Thursday, 18 February 2010

Disabled with laughter

Talk in yesterday's post of the shameful intersection of disability and laughter brought to mind one of the most uncomfortable experiences of my life. I recount the incident as I'm still not entirely sure what exactly happened and it may be that writing it down will prove cathartic.

A group of us were staying in a B&B on the Spey in Scotland for a long weekend. It was a beautiful place and we spent every day out and about, fishing, pony-trekking, walking. We even managed a bit of skiing, bouncing along the top of some sleet-brushed heather. The B&B offered dinner and as we were in the middle of nowhere we ate there each night. The food was great.

One evening we sat down to dinner at the large dining table. There was, I think, just enough room for two other smaller tables, one in the window alcove at the front of the room and another butting up to the side wall nearest the door. We came down in dribs and drabs having taken it in turns to use the two baths that were ours.

Joining us on the table near the wall were a couple in early old age, friendly and thoroughly nice. We introduced ourselves and exchanged pleasantries and experiences. They were pretty fit it seemed, out walking all day, despite her having a severe hunchback - she was bent over nearly double. It was great that they didn't seem to let this stop them enjoying an active life.

Anyway, we left them to their meal. We were now just waiting for one of our party, R. He entered the room, stooped over, his hand on the small of his back and a grimace on his face. He was a chronic sufferer from a bad back so it was no surprise that the day's activities had wrought some damage.

He saw we'd noticed his discomfort and smiled bravely. "The bells, the bells!" he cried as he came over to us. "Quasimodo - I can barely stand up straight! Quasimodo! Quasimodo!" As he walked, he exaggerated his stoop.

I looked around the table. I saw on everyone else's face the look of horror I must have been wearing on mine. We looked at him, silently pleading him not to mention Quasimodo again or make any references to "the bells". Then for some reason one of us - I won't ascribe blame as it's not fair - stifled a crazy giggle. It was an involuntary reaction to the combination of embarrassment, panic and shock we were experiencing. One by one we fell under the influence of this malign hilarity until the whole table was quaking with the grunts and shakes of a sick, stifled laughter.

R looked at us with incredulity - he knew nothing of the brave hunchbacked woman and her admirable husband. "What's up he asked? What's the matter? All I say is something about feeling like Quasimodo and you all crack up! What's so funny?"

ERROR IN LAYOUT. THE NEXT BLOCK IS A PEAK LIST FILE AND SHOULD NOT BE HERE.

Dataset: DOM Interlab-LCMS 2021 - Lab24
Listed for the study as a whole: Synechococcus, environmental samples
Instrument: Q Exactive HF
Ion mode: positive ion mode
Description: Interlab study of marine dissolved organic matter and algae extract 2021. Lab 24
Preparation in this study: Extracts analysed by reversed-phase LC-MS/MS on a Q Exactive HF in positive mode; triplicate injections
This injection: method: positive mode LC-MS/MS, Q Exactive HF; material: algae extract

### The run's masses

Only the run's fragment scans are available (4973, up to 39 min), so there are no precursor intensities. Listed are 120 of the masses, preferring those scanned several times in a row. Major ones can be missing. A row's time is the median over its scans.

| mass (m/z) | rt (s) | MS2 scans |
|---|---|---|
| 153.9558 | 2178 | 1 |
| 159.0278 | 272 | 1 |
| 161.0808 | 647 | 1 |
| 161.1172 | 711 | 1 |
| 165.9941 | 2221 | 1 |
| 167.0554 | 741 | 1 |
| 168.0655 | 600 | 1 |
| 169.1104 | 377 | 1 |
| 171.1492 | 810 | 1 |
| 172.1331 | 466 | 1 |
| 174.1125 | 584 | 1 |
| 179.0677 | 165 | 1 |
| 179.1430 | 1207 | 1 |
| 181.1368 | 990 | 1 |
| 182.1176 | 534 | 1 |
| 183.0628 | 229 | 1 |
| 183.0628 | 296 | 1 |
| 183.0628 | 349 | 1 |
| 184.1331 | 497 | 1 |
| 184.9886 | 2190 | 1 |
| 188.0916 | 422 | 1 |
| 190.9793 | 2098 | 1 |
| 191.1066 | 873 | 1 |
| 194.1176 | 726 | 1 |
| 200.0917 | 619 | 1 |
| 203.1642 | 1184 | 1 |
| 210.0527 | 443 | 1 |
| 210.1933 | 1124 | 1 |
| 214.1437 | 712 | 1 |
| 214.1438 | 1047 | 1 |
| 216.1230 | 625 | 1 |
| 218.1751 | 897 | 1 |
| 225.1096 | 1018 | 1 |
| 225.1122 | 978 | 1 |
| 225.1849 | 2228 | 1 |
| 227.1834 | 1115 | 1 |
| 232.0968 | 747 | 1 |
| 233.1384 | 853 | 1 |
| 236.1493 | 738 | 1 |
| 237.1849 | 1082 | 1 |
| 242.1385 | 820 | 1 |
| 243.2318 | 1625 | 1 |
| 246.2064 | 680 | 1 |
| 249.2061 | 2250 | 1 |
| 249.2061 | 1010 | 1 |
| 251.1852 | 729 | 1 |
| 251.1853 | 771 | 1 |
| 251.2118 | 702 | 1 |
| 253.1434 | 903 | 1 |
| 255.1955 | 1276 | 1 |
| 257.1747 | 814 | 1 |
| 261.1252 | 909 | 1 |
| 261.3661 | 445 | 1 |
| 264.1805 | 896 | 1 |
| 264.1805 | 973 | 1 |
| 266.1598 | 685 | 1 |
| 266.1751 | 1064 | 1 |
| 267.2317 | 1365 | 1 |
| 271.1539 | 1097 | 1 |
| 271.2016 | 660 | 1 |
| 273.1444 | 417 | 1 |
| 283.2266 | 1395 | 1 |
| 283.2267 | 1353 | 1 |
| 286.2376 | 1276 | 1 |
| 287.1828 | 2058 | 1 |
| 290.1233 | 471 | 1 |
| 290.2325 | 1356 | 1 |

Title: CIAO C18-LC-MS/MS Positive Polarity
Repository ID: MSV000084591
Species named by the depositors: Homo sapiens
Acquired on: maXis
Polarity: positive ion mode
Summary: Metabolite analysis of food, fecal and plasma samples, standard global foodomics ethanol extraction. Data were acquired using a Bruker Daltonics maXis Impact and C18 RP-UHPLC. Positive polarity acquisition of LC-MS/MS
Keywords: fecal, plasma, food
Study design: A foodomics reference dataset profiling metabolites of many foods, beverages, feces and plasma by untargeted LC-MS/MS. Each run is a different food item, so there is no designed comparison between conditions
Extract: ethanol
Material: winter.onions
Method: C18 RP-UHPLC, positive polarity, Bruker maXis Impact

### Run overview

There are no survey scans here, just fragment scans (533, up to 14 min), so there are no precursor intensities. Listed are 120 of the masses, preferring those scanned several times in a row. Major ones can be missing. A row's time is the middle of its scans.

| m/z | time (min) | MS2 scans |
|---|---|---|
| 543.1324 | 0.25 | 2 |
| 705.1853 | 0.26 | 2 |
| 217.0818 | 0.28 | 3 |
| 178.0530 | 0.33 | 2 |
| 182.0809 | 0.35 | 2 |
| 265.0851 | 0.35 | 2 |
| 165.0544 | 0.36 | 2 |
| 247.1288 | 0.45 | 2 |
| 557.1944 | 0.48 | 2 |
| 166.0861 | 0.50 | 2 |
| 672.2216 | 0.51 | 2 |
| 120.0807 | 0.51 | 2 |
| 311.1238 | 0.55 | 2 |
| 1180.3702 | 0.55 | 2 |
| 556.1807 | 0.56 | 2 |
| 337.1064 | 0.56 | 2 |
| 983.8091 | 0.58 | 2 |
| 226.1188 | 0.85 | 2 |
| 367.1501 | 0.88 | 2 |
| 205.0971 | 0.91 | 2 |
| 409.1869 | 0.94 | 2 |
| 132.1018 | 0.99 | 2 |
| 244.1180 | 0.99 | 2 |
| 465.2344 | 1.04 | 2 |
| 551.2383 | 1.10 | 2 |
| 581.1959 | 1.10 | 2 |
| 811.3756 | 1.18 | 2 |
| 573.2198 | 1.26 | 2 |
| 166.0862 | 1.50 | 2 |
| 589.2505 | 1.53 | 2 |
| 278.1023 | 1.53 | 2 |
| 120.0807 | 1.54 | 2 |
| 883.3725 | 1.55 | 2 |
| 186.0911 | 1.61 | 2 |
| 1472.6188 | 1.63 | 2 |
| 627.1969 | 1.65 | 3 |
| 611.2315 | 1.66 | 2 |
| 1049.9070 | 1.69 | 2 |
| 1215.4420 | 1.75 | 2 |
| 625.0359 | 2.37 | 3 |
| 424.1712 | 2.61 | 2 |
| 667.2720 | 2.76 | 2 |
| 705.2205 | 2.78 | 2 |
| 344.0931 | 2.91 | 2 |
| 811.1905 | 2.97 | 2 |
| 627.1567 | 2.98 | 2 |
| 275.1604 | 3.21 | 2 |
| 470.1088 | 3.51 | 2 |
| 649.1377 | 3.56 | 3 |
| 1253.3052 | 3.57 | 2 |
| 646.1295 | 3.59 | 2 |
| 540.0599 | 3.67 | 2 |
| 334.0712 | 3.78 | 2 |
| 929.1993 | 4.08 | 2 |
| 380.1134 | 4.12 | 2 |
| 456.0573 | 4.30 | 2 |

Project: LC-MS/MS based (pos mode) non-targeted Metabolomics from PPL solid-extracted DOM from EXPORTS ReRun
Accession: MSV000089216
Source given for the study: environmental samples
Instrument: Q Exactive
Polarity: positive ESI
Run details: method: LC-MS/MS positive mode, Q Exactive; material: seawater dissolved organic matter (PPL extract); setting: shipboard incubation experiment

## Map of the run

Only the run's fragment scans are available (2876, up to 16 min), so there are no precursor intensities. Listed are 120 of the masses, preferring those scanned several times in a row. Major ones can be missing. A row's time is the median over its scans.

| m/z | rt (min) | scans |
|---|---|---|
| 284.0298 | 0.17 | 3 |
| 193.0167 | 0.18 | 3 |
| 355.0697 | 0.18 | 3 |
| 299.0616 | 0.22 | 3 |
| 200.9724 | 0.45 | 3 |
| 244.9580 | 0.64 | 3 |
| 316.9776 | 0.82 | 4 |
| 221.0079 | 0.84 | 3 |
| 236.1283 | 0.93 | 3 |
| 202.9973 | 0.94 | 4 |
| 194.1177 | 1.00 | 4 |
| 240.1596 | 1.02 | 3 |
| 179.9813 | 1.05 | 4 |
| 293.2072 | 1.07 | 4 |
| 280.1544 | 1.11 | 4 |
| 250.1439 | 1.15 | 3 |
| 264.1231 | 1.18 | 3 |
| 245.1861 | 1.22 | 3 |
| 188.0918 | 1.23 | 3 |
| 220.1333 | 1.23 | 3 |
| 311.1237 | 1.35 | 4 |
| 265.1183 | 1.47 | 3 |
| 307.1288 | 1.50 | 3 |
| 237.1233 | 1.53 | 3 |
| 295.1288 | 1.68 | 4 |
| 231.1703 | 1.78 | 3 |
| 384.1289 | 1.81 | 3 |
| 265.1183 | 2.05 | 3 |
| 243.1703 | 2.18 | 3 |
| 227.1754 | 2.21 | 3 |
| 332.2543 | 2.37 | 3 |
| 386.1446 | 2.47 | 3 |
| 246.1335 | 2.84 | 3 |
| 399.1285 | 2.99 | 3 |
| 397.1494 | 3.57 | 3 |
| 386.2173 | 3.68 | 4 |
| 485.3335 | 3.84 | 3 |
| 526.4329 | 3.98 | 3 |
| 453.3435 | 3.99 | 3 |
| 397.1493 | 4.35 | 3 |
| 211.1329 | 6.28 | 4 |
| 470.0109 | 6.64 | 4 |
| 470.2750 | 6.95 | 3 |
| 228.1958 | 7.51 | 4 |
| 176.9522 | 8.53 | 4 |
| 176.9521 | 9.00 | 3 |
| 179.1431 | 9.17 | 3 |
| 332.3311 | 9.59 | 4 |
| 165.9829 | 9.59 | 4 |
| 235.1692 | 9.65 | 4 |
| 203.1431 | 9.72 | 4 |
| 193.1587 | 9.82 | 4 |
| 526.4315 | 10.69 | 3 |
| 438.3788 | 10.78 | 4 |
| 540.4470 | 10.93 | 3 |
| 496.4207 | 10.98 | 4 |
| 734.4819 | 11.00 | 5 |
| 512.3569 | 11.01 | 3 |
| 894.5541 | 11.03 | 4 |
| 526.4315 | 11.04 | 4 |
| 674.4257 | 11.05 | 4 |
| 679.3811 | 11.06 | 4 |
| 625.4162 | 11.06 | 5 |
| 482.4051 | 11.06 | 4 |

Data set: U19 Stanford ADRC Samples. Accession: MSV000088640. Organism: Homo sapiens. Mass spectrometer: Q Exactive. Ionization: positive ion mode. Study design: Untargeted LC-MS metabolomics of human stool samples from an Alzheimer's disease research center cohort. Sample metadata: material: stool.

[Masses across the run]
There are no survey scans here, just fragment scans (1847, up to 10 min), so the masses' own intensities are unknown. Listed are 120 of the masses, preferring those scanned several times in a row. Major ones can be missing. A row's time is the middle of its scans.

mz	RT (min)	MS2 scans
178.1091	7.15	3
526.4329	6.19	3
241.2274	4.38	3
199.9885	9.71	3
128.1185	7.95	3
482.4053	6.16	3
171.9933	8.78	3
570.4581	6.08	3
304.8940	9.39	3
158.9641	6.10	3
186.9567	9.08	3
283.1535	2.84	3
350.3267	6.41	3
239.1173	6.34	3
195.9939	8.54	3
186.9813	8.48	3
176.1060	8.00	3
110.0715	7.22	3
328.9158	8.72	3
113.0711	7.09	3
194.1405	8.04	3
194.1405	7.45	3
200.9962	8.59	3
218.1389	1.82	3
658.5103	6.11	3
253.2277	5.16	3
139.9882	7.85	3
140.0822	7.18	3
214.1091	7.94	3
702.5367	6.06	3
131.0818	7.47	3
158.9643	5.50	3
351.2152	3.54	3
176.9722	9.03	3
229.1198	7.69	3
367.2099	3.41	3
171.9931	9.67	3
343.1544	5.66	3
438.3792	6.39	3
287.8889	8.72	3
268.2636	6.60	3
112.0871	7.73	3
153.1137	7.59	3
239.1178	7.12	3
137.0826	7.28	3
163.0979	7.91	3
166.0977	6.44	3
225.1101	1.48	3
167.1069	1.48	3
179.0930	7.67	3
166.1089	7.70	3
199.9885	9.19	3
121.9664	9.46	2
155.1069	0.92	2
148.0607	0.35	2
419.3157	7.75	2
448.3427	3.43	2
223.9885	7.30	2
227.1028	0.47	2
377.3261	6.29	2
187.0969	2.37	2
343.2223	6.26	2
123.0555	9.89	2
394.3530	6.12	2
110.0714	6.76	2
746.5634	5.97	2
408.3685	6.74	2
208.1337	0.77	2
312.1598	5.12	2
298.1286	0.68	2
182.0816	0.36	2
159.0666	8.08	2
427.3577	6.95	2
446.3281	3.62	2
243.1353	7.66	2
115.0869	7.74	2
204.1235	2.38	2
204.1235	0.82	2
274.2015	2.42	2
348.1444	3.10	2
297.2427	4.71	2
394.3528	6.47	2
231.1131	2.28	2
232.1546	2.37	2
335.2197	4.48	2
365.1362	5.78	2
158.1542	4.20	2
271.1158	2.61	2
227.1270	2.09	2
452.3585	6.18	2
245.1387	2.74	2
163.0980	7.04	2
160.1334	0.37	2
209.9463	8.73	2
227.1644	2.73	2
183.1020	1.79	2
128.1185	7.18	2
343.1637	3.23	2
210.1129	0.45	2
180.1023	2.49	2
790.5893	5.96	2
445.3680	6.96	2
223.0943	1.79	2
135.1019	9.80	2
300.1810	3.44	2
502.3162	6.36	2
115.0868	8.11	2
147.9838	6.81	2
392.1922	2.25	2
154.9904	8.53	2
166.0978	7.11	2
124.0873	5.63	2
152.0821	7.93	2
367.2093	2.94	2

Could this get any worse? How could we make it stop? There was nothing to be done: we were caught in our paroxysms like flies in honey, thrashing uselessly.

Eventually one of us managed to inhale enough air to mouth that R should sit down - we'd tell him later what was up. We chomped joylessly through the dinner, hardly talking. We could barely meet each other's eyes we were so ashamed.

Seeking to make amends, to at least show friendship from there on in, I asked whether the couple would like join us for a game of scrabble afterwards (there was a cosy sitting room with board games next door). Thankfully, the husband said he would; his wife said she was feeling very tired and would go up to bed.

They would certainly have heard everything R had said as well as our humourless sniggers. But they gave no indication of taking umbrage. The husband remained perfectly pleasant throughout the rest of the evening. Perhaps, incredibly, he had understood?

It's an incident I'll never forget and which still fills me with shame and, even now, a degree of disbelief. It's difficult to credit: we knew in every fibre that it was wrong, it wasn't even fun at the time - it was excruciating -  but nevertheless it happened. Disability and laughter.


worm said...

That's what I was going to write in your post yesterday, but I didn't have the time - isn't it true that when we laugh at something like that, in most cases we're not laughing at the person or the disability itself, but at the taboos of our society of pointing publicly at the disability? Its certainly the seam that modern stand-ups like Ricky Gervais seem to mine

Sean said...

Sounds like a Gene Hunt moment.

"Now. Yesterday's shooting. The dealers are all so scared we're more likely to get Helen Keller to talk. The Paki in a coma's about as lively as Liberace's dick when he's looking at a naked woman, all in all this investigation's going at the speed of a spastic in a magnet factory."